LLNL researchers have developed a new method for faster, more accurate, and precise thermal control for DNA amplification. This technology uses sensor-controlled nodes to monitor and cycle materials through a microfluidic heat exchanging system. Thermal energy travels from a power module through thermal electric elements to sample wells. Sensors coupled to each sample well monitor and respond to predetermined temperature thresholds allowing for the simultaneous directional transfer of thermal energy and therefore better thermal cycling controls. When using LLNL’s solid-state distributed node-based rapid thermal cycler, researchers can be assured that sample DNA is being amplified under optimal conditions. The constant communication between sensors and controllers within the system increases the efficiency of this apparatus’ thermoelectric elements resulting in higher quality samples for better data integrity in a shorter amount of time.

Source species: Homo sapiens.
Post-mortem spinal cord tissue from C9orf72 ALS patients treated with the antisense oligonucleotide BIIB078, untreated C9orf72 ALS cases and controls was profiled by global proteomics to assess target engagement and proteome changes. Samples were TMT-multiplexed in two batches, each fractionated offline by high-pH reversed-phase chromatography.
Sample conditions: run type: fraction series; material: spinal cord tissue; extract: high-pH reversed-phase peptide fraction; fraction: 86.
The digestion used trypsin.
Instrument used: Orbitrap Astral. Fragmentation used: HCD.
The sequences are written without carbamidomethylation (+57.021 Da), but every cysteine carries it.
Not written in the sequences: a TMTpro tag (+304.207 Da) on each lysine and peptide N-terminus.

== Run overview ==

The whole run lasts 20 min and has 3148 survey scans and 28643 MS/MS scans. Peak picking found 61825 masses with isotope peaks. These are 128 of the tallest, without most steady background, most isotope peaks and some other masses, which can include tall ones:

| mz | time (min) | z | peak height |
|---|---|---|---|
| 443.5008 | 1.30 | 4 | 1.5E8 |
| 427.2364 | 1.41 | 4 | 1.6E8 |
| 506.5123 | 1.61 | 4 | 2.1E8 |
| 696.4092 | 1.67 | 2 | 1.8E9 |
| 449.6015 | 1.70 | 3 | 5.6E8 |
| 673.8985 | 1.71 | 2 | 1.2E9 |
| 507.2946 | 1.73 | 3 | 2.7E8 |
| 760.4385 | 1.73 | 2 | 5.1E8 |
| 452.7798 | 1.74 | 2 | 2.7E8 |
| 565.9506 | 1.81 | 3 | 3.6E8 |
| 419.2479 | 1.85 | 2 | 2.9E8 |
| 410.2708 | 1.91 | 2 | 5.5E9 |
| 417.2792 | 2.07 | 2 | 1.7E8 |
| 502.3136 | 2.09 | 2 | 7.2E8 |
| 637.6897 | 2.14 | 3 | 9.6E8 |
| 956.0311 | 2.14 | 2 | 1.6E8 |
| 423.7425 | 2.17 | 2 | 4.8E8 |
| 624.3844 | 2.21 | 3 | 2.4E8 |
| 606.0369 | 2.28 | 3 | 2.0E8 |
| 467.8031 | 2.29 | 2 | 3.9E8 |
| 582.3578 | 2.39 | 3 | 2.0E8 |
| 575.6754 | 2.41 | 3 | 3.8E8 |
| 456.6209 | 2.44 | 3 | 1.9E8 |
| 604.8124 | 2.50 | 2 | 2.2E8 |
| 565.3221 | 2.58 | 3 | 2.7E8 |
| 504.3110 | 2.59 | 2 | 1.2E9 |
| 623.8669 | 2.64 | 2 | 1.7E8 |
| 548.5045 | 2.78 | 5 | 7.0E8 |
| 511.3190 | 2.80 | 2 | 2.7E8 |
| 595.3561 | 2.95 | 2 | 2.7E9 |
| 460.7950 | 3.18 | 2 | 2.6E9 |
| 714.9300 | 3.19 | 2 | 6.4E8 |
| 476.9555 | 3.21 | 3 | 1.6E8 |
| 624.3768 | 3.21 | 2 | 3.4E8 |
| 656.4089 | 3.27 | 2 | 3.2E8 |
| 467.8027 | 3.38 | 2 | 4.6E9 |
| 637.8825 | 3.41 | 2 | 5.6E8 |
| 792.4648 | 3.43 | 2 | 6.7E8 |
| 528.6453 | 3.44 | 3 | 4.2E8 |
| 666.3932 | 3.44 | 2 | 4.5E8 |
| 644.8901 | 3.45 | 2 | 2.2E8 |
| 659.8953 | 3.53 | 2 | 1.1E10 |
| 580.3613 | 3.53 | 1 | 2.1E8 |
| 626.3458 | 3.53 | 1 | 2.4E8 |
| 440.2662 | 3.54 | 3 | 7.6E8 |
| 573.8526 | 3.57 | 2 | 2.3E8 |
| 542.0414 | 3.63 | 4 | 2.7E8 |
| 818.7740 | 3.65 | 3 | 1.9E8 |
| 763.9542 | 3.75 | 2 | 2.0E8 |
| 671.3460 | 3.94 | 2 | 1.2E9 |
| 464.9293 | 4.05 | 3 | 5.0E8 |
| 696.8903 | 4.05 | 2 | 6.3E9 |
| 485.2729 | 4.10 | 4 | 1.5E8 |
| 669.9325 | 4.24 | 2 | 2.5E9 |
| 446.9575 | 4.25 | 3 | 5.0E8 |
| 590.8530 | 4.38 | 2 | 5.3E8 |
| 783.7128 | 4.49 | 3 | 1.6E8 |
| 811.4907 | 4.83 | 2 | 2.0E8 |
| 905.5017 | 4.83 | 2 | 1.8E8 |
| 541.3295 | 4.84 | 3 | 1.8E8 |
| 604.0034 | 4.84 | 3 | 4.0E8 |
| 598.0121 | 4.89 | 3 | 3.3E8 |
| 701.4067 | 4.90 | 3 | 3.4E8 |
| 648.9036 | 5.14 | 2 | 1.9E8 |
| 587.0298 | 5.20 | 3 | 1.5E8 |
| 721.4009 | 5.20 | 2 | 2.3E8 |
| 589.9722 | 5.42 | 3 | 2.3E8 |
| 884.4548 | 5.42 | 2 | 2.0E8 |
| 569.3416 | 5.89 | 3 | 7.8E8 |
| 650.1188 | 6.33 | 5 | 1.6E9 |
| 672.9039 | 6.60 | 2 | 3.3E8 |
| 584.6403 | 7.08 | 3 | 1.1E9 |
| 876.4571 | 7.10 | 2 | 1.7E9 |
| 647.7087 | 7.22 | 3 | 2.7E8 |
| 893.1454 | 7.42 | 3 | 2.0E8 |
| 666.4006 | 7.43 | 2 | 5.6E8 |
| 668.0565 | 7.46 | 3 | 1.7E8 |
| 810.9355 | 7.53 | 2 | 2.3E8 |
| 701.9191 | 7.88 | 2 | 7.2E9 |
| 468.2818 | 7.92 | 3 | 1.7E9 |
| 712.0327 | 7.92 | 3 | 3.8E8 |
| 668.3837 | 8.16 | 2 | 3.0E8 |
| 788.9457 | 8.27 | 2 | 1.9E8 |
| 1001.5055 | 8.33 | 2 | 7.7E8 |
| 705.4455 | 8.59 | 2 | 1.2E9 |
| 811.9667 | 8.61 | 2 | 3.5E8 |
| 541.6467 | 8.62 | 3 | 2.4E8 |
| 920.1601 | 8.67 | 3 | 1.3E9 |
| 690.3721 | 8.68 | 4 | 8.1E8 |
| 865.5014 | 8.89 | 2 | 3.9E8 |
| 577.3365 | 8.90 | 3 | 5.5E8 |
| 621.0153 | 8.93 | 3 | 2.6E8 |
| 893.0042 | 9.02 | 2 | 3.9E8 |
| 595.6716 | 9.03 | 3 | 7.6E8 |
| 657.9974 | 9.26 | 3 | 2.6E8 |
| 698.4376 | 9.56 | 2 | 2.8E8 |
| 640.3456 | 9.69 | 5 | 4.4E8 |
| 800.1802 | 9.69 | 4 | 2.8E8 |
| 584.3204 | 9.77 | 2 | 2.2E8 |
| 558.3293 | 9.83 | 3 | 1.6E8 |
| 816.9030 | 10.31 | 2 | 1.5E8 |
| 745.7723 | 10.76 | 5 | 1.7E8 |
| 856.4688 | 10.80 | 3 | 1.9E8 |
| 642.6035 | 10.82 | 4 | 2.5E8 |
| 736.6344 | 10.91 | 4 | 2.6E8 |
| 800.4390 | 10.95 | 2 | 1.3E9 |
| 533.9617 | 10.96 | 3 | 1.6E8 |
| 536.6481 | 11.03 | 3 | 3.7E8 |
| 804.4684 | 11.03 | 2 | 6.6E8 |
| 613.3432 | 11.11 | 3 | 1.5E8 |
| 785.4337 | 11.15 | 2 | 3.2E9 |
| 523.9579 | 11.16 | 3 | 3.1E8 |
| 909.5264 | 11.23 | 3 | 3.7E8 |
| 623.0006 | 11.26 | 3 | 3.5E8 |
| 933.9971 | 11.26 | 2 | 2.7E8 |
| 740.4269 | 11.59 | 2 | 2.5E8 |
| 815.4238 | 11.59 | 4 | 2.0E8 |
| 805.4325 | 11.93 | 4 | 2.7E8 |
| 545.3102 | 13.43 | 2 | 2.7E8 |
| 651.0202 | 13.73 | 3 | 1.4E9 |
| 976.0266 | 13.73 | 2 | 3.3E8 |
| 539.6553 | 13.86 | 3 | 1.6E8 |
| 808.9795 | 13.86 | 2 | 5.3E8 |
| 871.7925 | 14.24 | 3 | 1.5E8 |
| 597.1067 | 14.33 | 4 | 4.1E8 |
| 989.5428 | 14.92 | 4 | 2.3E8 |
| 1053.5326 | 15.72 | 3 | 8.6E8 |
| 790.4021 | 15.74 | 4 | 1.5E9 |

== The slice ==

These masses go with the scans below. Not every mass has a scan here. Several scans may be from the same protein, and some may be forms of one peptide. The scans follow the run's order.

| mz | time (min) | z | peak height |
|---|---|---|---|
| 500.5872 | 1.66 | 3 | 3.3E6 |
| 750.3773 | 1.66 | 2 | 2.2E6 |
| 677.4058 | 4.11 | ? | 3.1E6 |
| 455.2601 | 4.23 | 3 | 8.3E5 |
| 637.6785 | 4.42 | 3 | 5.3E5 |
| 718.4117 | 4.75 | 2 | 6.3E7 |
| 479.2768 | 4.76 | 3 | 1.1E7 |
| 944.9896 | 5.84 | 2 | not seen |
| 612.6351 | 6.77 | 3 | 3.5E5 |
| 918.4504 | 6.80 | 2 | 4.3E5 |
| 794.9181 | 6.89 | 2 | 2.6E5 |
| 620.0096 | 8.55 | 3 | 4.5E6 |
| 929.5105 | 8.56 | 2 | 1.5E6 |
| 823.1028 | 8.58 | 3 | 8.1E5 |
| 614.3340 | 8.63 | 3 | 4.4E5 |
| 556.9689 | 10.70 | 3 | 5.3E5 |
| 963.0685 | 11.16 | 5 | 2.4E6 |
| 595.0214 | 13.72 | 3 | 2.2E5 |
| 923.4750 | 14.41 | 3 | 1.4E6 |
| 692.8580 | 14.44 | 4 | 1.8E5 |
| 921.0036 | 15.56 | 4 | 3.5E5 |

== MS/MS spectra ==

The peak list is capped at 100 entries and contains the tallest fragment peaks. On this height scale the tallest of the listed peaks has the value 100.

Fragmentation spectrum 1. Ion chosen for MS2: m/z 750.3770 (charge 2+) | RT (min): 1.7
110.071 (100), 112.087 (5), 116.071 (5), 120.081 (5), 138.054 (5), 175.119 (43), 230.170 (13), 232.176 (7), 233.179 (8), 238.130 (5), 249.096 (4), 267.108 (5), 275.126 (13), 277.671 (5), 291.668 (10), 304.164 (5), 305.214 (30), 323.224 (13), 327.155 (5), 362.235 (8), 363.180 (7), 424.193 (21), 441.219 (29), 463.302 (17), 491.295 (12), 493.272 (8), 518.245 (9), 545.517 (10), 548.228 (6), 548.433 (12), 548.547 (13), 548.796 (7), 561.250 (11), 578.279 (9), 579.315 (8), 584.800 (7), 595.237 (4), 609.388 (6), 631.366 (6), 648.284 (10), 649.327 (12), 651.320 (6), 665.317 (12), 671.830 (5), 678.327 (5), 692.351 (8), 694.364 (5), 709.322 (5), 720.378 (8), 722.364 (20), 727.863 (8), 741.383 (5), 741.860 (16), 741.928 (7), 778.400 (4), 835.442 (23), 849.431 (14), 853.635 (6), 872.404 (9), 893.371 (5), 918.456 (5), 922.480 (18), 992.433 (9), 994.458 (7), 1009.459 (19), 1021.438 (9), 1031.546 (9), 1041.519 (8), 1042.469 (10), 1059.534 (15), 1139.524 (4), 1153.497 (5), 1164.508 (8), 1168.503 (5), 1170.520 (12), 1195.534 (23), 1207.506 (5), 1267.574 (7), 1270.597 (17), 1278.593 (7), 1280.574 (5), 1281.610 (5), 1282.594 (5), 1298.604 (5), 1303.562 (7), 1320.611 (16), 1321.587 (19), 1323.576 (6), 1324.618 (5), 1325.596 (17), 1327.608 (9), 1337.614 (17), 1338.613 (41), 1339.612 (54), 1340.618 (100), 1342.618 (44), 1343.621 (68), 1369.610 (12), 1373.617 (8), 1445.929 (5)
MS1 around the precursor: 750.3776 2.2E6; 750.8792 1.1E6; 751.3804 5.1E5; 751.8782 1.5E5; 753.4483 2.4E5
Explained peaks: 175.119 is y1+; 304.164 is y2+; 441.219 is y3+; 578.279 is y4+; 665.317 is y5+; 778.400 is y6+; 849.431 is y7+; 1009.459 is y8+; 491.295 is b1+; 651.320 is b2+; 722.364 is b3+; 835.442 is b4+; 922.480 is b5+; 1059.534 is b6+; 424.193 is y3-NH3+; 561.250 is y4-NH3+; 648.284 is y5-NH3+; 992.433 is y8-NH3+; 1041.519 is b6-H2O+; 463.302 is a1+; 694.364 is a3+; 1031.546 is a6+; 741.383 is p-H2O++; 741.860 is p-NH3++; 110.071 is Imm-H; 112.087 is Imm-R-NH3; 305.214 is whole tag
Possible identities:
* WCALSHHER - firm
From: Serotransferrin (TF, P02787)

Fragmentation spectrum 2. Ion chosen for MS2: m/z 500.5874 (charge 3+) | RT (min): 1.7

US Patent 8,720,209 “Solid state rapid thermocycling” (LLNL internal case # IL-12275).